Thanks to the “research” of Dr. Fredric Wertham, a psychiatrist of the 1950s that wrote Seduction of the Innocent, there was a significant, shared belief that comic books were rotting the brains of America’s youth. Dr. Wertham said that sex, violence, and other adult themes portrayed in comics was leading Johnny B. Goode to a life of crime. And since a doctor said it – parents believed it.
In a knee-jerk reaction to Dr. Wertham’s teachings, parents had their children burn their comics in order to vanquish the evil that permitted their households. We can also thank Dr. Wertham for ushering in the Comics Code Authority, which was formed to ensure that comic books were decent once again. It was a time when censorship ruled and good storytelling suffered. In short, it was a difficult time to be a comic book fan.
Fast-forward to 1989, the year that Tim Burton’s Batman was released. It was around this time that the comic book industry was making a gradual upswing. Comics were cool again and money (lots and lots of money) was being made from selling them. Then, in the mid 1990s, the comic book crash occurred because publishers were flooding the market with more than what the true believers could support. If you can believe it, Marvel Comics even filed for bankruptcy.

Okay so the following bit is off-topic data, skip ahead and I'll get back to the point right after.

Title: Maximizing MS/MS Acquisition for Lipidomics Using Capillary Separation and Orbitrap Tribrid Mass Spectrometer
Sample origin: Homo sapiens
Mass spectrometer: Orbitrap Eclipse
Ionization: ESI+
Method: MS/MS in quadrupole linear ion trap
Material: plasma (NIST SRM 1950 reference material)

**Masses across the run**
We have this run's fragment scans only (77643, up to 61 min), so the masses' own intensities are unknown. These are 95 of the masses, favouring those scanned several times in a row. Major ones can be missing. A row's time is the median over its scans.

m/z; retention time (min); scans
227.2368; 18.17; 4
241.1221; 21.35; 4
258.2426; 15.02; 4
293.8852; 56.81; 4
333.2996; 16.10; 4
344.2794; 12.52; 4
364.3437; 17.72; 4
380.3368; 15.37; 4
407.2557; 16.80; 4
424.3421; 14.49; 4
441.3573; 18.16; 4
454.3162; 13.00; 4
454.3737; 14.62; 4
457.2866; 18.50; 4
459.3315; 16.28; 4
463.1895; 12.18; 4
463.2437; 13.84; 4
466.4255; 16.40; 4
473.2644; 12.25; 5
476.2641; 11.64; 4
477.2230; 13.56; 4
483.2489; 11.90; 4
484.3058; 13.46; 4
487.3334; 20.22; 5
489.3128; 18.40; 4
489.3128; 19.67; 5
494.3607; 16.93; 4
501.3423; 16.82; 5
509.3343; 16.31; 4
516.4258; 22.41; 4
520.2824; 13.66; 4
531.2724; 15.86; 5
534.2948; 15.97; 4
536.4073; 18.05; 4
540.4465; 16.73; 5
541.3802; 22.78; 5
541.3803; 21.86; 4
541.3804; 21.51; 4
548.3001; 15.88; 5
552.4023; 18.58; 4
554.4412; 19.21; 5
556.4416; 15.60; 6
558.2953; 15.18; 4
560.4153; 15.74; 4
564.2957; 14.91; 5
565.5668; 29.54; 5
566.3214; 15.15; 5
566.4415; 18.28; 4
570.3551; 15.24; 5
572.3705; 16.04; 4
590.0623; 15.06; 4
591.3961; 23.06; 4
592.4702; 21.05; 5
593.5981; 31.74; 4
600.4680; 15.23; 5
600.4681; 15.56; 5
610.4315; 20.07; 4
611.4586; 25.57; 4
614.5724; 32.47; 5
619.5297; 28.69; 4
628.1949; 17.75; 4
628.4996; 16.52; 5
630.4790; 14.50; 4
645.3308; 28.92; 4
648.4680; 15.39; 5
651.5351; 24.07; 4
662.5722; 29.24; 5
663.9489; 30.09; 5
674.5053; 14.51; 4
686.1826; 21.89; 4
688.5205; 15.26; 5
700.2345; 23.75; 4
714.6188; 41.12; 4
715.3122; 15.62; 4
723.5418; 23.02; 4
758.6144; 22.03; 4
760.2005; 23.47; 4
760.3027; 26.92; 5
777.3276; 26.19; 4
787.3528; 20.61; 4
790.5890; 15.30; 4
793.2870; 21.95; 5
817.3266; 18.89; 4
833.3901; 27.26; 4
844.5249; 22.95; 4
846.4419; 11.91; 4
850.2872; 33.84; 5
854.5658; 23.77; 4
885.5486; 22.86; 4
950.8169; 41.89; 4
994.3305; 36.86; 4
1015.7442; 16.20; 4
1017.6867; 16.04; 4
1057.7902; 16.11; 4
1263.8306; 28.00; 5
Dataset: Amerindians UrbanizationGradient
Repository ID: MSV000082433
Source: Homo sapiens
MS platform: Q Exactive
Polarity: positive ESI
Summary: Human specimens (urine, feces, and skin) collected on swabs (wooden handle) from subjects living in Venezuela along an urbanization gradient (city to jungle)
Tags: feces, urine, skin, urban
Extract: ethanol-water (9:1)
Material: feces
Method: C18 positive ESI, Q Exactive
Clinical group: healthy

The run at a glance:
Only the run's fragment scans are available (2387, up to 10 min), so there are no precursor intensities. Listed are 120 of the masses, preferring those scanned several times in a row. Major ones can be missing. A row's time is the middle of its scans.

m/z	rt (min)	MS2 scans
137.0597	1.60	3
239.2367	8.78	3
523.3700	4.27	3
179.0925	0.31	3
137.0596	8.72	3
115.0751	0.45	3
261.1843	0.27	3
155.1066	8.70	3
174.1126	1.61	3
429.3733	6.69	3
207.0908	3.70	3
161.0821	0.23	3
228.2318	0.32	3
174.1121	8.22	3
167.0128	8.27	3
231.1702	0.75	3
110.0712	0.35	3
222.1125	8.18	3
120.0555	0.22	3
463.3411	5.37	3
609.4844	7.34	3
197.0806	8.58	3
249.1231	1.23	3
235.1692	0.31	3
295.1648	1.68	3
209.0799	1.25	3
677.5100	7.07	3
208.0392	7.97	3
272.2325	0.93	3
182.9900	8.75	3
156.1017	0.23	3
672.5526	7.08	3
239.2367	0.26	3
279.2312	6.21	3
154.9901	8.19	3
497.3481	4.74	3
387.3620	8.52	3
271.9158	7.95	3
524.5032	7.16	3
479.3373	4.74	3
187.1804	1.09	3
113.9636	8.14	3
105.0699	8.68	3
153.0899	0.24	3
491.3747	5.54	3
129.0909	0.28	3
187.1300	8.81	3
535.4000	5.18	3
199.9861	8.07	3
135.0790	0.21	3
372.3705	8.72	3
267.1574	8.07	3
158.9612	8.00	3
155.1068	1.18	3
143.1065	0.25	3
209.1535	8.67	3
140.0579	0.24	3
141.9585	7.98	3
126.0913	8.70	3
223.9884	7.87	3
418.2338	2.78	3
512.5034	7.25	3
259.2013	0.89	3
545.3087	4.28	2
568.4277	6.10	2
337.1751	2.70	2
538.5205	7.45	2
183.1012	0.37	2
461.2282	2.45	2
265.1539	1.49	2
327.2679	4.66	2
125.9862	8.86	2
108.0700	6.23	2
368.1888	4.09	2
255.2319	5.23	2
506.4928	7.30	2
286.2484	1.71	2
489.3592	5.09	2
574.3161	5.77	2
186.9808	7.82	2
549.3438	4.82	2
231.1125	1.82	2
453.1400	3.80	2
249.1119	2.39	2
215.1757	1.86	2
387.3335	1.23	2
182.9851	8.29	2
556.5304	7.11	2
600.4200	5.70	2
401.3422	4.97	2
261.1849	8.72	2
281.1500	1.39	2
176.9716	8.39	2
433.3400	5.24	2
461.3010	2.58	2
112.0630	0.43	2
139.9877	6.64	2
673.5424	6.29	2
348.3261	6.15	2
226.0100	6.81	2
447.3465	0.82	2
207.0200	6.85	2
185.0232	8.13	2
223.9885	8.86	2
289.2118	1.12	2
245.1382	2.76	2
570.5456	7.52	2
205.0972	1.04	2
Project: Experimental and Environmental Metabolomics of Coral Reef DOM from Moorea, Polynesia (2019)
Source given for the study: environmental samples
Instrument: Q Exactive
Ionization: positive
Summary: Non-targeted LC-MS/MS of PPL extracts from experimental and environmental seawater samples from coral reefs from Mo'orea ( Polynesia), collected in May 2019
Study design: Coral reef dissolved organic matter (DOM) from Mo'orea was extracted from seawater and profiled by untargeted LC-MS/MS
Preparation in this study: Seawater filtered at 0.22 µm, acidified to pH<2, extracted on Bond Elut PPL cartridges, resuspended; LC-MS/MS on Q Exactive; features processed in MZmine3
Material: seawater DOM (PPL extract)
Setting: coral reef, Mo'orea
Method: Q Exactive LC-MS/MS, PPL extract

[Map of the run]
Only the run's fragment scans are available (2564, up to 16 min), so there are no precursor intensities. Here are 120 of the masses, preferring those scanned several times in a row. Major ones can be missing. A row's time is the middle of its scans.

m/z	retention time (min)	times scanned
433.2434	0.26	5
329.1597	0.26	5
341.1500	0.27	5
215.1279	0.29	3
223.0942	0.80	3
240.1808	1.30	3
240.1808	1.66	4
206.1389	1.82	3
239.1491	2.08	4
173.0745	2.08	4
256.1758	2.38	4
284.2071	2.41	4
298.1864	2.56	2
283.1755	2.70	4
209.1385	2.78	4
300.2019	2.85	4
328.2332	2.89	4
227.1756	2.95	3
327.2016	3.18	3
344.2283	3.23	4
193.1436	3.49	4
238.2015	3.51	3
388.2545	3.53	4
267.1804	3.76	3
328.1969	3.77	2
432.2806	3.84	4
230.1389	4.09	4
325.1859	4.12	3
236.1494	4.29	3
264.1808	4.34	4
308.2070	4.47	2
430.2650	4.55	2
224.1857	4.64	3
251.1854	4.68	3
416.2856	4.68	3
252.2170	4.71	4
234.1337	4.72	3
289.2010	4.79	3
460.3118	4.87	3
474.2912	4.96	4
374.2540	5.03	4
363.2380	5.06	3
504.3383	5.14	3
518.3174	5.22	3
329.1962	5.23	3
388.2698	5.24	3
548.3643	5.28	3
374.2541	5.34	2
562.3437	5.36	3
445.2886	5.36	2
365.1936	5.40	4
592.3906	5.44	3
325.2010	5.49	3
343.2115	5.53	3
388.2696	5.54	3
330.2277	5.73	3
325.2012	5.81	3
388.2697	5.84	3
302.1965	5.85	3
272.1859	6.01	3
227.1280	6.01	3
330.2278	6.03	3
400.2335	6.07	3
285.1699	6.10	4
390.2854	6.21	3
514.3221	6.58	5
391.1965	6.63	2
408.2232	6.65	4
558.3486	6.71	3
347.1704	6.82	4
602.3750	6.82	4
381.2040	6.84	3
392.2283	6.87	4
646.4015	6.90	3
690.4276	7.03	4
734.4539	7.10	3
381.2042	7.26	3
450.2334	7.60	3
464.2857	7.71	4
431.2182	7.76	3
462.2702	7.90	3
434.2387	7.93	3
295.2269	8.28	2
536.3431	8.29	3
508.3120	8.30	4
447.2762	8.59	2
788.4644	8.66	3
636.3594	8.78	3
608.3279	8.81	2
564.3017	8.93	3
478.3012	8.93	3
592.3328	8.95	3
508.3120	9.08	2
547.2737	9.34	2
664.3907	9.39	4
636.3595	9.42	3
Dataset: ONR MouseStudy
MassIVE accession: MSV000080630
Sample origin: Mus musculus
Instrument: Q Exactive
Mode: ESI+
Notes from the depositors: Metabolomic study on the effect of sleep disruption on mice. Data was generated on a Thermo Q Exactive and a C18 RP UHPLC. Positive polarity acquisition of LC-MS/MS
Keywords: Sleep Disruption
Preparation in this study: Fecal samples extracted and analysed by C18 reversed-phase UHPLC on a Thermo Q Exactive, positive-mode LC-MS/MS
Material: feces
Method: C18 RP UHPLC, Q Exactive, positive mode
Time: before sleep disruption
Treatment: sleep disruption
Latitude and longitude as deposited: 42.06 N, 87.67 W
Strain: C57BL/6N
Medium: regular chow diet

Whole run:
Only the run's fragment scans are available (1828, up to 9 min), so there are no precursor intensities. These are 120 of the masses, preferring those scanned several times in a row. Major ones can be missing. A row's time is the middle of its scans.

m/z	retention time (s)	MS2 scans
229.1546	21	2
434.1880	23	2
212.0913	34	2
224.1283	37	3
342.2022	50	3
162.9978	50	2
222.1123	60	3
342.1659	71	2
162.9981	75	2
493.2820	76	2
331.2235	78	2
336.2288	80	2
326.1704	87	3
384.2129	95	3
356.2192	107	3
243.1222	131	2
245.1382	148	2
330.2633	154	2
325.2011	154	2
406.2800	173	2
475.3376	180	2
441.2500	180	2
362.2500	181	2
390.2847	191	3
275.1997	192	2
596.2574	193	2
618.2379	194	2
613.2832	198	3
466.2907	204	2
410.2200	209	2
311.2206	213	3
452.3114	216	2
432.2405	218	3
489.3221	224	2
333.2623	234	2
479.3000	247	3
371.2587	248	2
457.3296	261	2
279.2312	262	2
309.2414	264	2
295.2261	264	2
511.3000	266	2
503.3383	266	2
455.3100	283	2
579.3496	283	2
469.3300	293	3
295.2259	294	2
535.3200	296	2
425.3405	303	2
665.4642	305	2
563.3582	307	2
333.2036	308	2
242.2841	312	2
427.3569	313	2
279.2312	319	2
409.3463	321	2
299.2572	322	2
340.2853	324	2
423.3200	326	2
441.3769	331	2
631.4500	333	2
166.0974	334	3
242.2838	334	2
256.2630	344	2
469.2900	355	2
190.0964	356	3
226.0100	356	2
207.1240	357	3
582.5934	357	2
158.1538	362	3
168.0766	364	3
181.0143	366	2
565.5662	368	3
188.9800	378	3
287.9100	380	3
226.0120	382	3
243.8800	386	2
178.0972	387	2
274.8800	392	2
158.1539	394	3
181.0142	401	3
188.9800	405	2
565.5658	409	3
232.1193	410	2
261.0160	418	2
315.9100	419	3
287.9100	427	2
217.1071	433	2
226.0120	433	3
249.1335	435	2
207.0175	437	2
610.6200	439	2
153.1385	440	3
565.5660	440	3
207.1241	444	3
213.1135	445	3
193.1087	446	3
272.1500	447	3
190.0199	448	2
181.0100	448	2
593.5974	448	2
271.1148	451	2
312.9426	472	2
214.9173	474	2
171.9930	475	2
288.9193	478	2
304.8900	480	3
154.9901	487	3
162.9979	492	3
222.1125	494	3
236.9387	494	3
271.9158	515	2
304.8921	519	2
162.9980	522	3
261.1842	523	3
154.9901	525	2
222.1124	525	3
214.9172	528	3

As a kid growing up in the 1980s and 1990s, I was too young to understand “the comic book bubble.” All I knew was that comics were cool – no matter what my parents said. I can’t tell you how many times I was told that comics would “rot my brain.” For whatever reason, comics were viewed by conservative parents as seedy. To me, comics were a way to escape reality, a medium that fostered my imagination, and fostered my appreciation of art.
ROTTING BRAINS is a tongue-in-cheek name that I gave my blog, which is dedicated to the review and discussion of comics – my true love.
I’m currently building a time machine so I can have more time to consume comics, movies, and all things cool. Follow my ramblings at www.consumereviewrepeat.com or tweet me @RottingBrainz